Without further ado, let’s start the journey…
Day 1: El Mamey to Camp 1
Distance: Approx 7.6 km; 4 hours
We start off the trek in El Mamey and begin our hike to the first camp. It’s a supremely hot and humid day and immediately I begin lagging behind the other hikers. I’ve done a few treks in the past, but it suddenly occurs to me that I’ve never trekked in intense heat or humidity. I’m not someone who loves excessive heat—I begin wilting at 80 degrees. When you throw in humidity, I’m good for very little except lounging in an air-conditioned room with an iced coffee. Why hadn’t I considered all this before booking this trek?
Within a mere hour, I’m panicking. We’re on our first ascent and it’s both steep and in direct sunlight. My brain feels like it’s boiling inside my skull and my heart is racing. Soon, I notice everything I gaze upon is flickering. I realize that I might be nearing a heat stroke and start wondering what would happen if I died here. I ask the guide whether I should really be on this hike. Should I turn back? He insists that lots of people have difficulty with this stretch of the hike and encourages me to have some water and a rest, then continue. I do as he says and am able to stumble to the first checkpoint where I down some Gatorade. I typically hate Gatorade and all sports drinks, but this one tastes like liquid heaven.
After the Gatorade, I feel like a new person and continue on happily, noting how green and lush the jungle is, how teeming with life. Leaf cutter ants busily carry their leaves in long lines across the path (David seems particularly interested in this activity, wondering why they don’t just move closer to the leaves so they don’t have to go so far), green lizards with iridescent stripes scurry away, and butterflies of all kinds flutter ahead, enticing you further into the jungle. A multitude of birds sing their tunes, some of which have peculiar lower tones that sound more like a human whistling. The occasional wild pig makes a timid appearance. Most everything in the jungle is brought in by donkeys, so donkeys pass by with loads strapped to their backs. One nearly knocks me over.
It begins to rain. This is the rainy season, so mornings are hot and sunny, with rain in the afternoons. Thankfully, this particular storm is brief and not too hard. Regardless, the rain has turned some of the trail into stretches of thick, heavy red mud that is nearly impossible to hike in, but we somehow manage to do it with a huge amount of exhausting effort.
We finally reach our first camp. The camps are more rustic than I’ve experienced on treks in the past (and those were pretty rustic). They are simple, wooden open-air structures with corrugated tin roofs and dirt floors. Under the roof are hammocks, mosquito nets, and bunks with bedding that was maybe washed in the last decade. Our guide tells us that the camps were once used as narco labs, but have since been converted to camps to support trekkers (apparently through a government-sponsored program). He says that the owners of these camps are happy to be making a living off of something other than cocaine. It’s a far more peaceful life.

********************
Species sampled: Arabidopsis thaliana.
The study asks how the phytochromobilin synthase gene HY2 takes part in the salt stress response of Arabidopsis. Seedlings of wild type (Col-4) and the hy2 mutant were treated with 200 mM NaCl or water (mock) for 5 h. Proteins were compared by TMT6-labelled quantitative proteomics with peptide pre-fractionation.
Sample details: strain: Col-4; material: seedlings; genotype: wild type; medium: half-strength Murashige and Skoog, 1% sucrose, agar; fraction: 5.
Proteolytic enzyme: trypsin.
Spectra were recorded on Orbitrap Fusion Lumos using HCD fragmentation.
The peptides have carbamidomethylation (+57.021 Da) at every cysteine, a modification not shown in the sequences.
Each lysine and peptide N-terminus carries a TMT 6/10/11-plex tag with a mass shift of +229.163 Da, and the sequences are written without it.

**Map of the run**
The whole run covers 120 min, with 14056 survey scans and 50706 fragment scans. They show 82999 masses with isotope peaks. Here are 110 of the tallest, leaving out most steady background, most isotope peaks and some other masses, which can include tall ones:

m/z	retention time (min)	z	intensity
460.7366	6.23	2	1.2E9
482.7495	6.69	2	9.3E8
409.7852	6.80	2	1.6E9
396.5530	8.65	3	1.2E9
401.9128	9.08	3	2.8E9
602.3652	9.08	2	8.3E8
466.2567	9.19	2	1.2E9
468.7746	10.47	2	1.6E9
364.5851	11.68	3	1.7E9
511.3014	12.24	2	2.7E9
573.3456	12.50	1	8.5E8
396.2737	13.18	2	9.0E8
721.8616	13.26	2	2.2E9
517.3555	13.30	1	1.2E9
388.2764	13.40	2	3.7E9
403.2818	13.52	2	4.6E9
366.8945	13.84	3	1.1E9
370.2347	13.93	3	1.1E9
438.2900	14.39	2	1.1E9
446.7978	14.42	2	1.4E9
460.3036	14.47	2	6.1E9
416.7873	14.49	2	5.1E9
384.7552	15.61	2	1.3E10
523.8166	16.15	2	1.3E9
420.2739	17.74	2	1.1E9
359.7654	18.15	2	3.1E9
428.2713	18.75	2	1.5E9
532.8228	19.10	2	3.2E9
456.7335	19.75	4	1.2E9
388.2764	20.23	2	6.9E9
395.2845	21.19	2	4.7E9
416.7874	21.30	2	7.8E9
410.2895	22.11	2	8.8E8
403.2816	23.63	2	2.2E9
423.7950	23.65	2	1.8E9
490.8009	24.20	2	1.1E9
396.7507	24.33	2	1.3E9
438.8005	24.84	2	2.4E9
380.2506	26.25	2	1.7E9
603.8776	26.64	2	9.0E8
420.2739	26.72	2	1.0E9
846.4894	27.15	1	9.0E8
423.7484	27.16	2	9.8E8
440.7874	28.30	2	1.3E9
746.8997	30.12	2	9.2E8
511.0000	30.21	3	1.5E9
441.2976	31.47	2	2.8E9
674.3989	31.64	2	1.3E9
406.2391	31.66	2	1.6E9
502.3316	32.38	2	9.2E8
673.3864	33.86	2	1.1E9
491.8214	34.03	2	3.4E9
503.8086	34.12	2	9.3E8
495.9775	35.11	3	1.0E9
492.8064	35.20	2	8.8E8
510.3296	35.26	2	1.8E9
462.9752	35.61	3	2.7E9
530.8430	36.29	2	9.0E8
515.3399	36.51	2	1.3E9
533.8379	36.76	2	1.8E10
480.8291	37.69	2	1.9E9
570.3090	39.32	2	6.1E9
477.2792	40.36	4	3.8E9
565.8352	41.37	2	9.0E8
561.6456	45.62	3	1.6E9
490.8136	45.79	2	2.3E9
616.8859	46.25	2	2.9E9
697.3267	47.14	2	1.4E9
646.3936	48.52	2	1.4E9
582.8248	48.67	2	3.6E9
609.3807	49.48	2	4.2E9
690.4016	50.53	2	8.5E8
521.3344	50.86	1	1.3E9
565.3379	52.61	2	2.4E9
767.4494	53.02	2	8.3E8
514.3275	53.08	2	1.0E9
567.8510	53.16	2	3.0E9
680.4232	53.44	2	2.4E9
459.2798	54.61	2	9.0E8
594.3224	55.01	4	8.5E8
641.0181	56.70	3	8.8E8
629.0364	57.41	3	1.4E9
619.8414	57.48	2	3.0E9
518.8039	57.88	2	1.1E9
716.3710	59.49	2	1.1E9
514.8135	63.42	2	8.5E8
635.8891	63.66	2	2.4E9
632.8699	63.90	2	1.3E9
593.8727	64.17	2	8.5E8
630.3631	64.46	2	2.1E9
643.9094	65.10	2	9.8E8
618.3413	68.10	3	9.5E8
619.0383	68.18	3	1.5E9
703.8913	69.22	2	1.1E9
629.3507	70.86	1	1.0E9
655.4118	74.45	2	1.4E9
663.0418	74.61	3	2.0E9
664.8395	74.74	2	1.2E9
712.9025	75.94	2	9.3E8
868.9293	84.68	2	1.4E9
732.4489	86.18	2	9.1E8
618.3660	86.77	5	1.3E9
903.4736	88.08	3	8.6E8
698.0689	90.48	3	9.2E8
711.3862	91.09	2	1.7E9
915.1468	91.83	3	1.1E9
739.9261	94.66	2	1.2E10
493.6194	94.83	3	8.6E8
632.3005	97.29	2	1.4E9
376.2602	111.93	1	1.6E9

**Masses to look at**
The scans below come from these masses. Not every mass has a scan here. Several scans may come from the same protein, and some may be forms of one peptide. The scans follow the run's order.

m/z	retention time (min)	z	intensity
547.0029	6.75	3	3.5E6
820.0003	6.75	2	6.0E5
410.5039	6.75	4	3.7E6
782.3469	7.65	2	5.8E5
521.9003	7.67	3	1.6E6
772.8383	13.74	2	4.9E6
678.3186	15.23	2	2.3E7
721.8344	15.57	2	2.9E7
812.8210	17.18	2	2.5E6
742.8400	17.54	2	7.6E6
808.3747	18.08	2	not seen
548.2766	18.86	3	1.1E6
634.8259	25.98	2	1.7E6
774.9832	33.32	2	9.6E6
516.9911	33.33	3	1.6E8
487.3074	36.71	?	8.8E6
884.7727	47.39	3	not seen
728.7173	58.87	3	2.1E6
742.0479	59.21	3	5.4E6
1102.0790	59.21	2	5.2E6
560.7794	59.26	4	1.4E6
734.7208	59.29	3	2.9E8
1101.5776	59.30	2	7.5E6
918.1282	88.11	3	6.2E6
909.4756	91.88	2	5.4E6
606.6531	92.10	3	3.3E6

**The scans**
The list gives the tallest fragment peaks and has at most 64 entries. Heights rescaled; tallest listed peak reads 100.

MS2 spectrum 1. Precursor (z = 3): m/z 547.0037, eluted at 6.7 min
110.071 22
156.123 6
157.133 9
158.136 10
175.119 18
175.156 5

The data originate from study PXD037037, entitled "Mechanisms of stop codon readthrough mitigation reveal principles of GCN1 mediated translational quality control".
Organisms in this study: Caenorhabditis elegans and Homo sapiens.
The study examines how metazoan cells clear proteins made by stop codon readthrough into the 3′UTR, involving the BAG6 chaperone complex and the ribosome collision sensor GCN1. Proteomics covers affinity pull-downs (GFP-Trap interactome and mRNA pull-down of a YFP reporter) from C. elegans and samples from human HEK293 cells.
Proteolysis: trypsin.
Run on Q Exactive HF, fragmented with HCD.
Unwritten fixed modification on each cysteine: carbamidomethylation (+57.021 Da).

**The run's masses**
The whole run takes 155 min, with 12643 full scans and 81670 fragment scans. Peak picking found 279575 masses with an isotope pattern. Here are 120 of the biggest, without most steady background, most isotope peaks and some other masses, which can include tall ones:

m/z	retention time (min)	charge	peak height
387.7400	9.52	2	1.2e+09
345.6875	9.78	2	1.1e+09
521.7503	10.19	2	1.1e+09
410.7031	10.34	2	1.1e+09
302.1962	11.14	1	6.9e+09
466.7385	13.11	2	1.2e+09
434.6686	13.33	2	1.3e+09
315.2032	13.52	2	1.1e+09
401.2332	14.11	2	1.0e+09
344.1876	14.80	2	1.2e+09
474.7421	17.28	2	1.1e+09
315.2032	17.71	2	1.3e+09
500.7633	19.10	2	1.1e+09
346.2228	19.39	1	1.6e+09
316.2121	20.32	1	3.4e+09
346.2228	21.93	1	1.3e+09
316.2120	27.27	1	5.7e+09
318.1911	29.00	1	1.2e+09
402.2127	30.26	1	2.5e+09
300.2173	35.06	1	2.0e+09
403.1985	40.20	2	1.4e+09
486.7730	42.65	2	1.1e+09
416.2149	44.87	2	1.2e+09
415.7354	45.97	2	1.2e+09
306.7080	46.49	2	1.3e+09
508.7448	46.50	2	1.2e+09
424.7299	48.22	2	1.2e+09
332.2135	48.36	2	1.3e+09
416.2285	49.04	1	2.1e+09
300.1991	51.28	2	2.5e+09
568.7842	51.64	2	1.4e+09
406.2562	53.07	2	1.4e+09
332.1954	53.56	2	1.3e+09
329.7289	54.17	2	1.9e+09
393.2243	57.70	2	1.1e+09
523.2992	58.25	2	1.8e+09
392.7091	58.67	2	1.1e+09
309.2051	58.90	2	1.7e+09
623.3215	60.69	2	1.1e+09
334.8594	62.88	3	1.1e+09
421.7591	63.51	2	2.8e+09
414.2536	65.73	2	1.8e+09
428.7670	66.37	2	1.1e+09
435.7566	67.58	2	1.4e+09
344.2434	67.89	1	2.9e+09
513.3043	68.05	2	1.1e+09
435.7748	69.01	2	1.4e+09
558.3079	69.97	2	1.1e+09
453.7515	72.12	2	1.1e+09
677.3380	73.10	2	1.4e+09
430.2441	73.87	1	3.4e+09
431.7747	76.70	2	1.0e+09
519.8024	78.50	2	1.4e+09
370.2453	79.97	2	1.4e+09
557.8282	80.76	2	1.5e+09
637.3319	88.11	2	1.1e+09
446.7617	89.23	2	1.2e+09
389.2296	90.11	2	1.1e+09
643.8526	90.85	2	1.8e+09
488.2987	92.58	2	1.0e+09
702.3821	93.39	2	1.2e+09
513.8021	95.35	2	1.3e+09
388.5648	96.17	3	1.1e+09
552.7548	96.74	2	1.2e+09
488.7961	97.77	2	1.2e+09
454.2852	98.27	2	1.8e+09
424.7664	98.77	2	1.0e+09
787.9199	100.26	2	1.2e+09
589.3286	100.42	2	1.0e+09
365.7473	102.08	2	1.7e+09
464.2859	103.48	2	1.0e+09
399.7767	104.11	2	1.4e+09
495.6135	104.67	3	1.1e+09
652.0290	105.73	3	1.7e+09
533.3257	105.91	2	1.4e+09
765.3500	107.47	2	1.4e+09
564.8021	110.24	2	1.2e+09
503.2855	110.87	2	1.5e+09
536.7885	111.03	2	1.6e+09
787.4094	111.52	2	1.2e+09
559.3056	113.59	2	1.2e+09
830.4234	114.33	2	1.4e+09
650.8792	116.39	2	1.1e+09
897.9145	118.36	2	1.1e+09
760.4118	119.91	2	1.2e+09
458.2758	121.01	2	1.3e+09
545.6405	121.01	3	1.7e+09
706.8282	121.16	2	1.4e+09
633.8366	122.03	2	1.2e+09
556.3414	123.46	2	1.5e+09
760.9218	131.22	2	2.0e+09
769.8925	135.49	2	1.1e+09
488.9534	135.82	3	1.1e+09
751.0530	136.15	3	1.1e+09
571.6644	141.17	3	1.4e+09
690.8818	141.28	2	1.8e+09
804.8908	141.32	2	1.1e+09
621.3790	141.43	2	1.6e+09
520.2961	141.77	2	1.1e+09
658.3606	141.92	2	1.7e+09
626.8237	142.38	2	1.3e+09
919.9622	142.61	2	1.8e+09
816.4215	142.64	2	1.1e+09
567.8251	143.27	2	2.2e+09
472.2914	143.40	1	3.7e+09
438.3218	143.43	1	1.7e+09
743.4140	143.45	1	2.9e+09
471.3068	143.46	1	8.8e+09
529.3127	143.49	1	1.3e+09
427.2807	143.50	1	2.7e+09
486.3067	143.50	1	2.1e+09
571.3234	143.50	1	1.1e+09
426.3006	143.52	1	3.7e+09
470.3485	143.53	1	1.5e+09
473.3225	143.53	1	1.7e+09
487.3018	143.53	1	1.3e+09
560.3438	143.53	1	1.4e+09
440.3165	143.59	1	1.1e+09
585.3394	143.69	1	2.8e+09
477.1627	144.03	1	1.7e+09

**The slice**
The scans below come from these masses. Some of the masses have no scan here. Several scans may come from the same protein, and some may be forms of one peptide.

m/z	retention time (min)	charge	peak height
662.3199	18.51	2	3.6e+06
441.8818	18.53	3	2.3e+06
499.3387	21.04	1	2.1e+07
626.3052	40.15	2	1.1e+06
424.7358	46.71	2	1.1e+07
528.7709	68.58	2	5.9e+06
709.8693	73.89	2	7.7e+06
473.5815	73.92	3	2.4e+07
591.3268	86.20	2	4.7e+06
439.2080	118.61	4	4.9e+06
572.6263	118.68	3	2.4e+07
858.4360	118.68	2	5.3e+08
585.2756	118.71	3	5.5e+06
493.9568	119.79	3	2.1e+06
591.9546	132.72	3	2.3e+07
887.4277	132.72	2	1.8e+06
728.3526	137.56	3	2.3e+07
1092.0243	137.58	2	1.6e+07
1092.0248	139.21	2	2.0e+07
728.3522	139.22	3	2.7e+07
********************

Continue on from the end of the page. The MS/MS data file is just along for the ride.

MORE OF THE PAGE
Day 2: Trek to camp 2
Distance: Approx 12.7 km; 6-7 hrs
There’s nothing quite like putting on a wet bra in the morning. We washed our clothes after yesterday’s hike and hung them to dry, but this is the jungle and nothing really dries unless it’s in the hot afternoon sun. Our clothes are actually wetter than when we hung them, having soaked up extra moisture from the humid air. So much for “quick dry” technical clothing.
When we shuffle into the eating area to have breakfast, we discover that our group’s donkeys—the ones carrying our food—were hit by lightning during the night and are now dead. We think our guide is joking, but he isn’t. He’s busy distributing our group’s food load amongst the cook, other guides, and himself. David offers to carry something and gets some very aromatic onions. Now I can always tell if he’s nearby.
The first part of today’s hike isn’t too bad, but the second half is grueling with steep uphill climbs and downhills that you can’t really enjoy because the difficult terrain forces you to gingerly pick your way down. Many parts of the trail don’t look like a trail at all—it’s sometimes a trail, sometimes a muddy shoe-sucking bog, sometimes a stream, sometimes a small waterfall (that you have to climb), and sometimes a massive pile of downed trees that you have to scale, courtesy of hurricane Matthew, which made an appearance a few weeks ago. It’s because of the sheer number of various obstacles that I start imagining that David and I are characters in a video game (Super Chico and Super Chica!), crossing barriers and overcoming obstacles to get to the infamous Lost City…and earn prizes of tropical fruit on the way.
A storm moves in, complete with loud cracks of thunder and lightning. In the jungle, the thunder sounds like it’s all around you, getting ready to stomp you like the tiny bug that you are—and stomp it does: heavy raindrops begin to fall, making the hike more difficult due to the mud. We can’t wait out the storm because we need to reach the river before it gets too high. There are a few bridges on this trek, but interestingly none are over the major river crossings. That means we must cross on foot holding a fixed rope to keep from getting swept away in the fast current. We pick up our pace and finally get to the river. At this point, we are completely soaked so there’s no use in removing our shoes and socks. The river is up to my waist and tries to pull me hard in the direction of the current.
After the river crossing, we get to a bridge that was a casualty to hurricane Matthew. It hangs precariously from the side of a rock face, dangling down into the jungle abyss with only one lateral side exposed. Good god, we have to cross this thing. I’m by myself at this point (Super Chico is about 5 minutes behind me) and not sure what to do; however, there’s no one milling about here, so clearly they were able to cross. I gingerly test how secure it is, grab onto the rock that it’s attached to, and then slowly make my way across. (Broken bridge crossing: +10,000 points!). We finally make it to camp absolutely drenched. It’s another wet night for us.
Day 3: Camp 2 to Ciudad Perdida, then to Camp 3
Distance: Approx 13 km; 4 hours
Today is the big day. We get up at 5am and don our wet clothing so we can have breakfast and embark upon our hike to the Lost City, which is a short distance from the camp.
On our way there, we have yet another river crossing. I optimistically roll up my pants, but the river is up to my bum today, so it was a useless gesture. Shortly after leaving the river, we come upon the 1200 stone steps that lead up to Ciudad Perdida. They are shaded by the trees, so the steep steps are slick—and in some spots, so steep that it feels like climbing a ladder. I begin the slow process of climbing up. I feel like I’m about to approach the grand prize—the whole object of this crazy survivor game—while David notes that it really should be 1198 steps since two are missing, forcing us to find a way around them. Ah, Super Chico.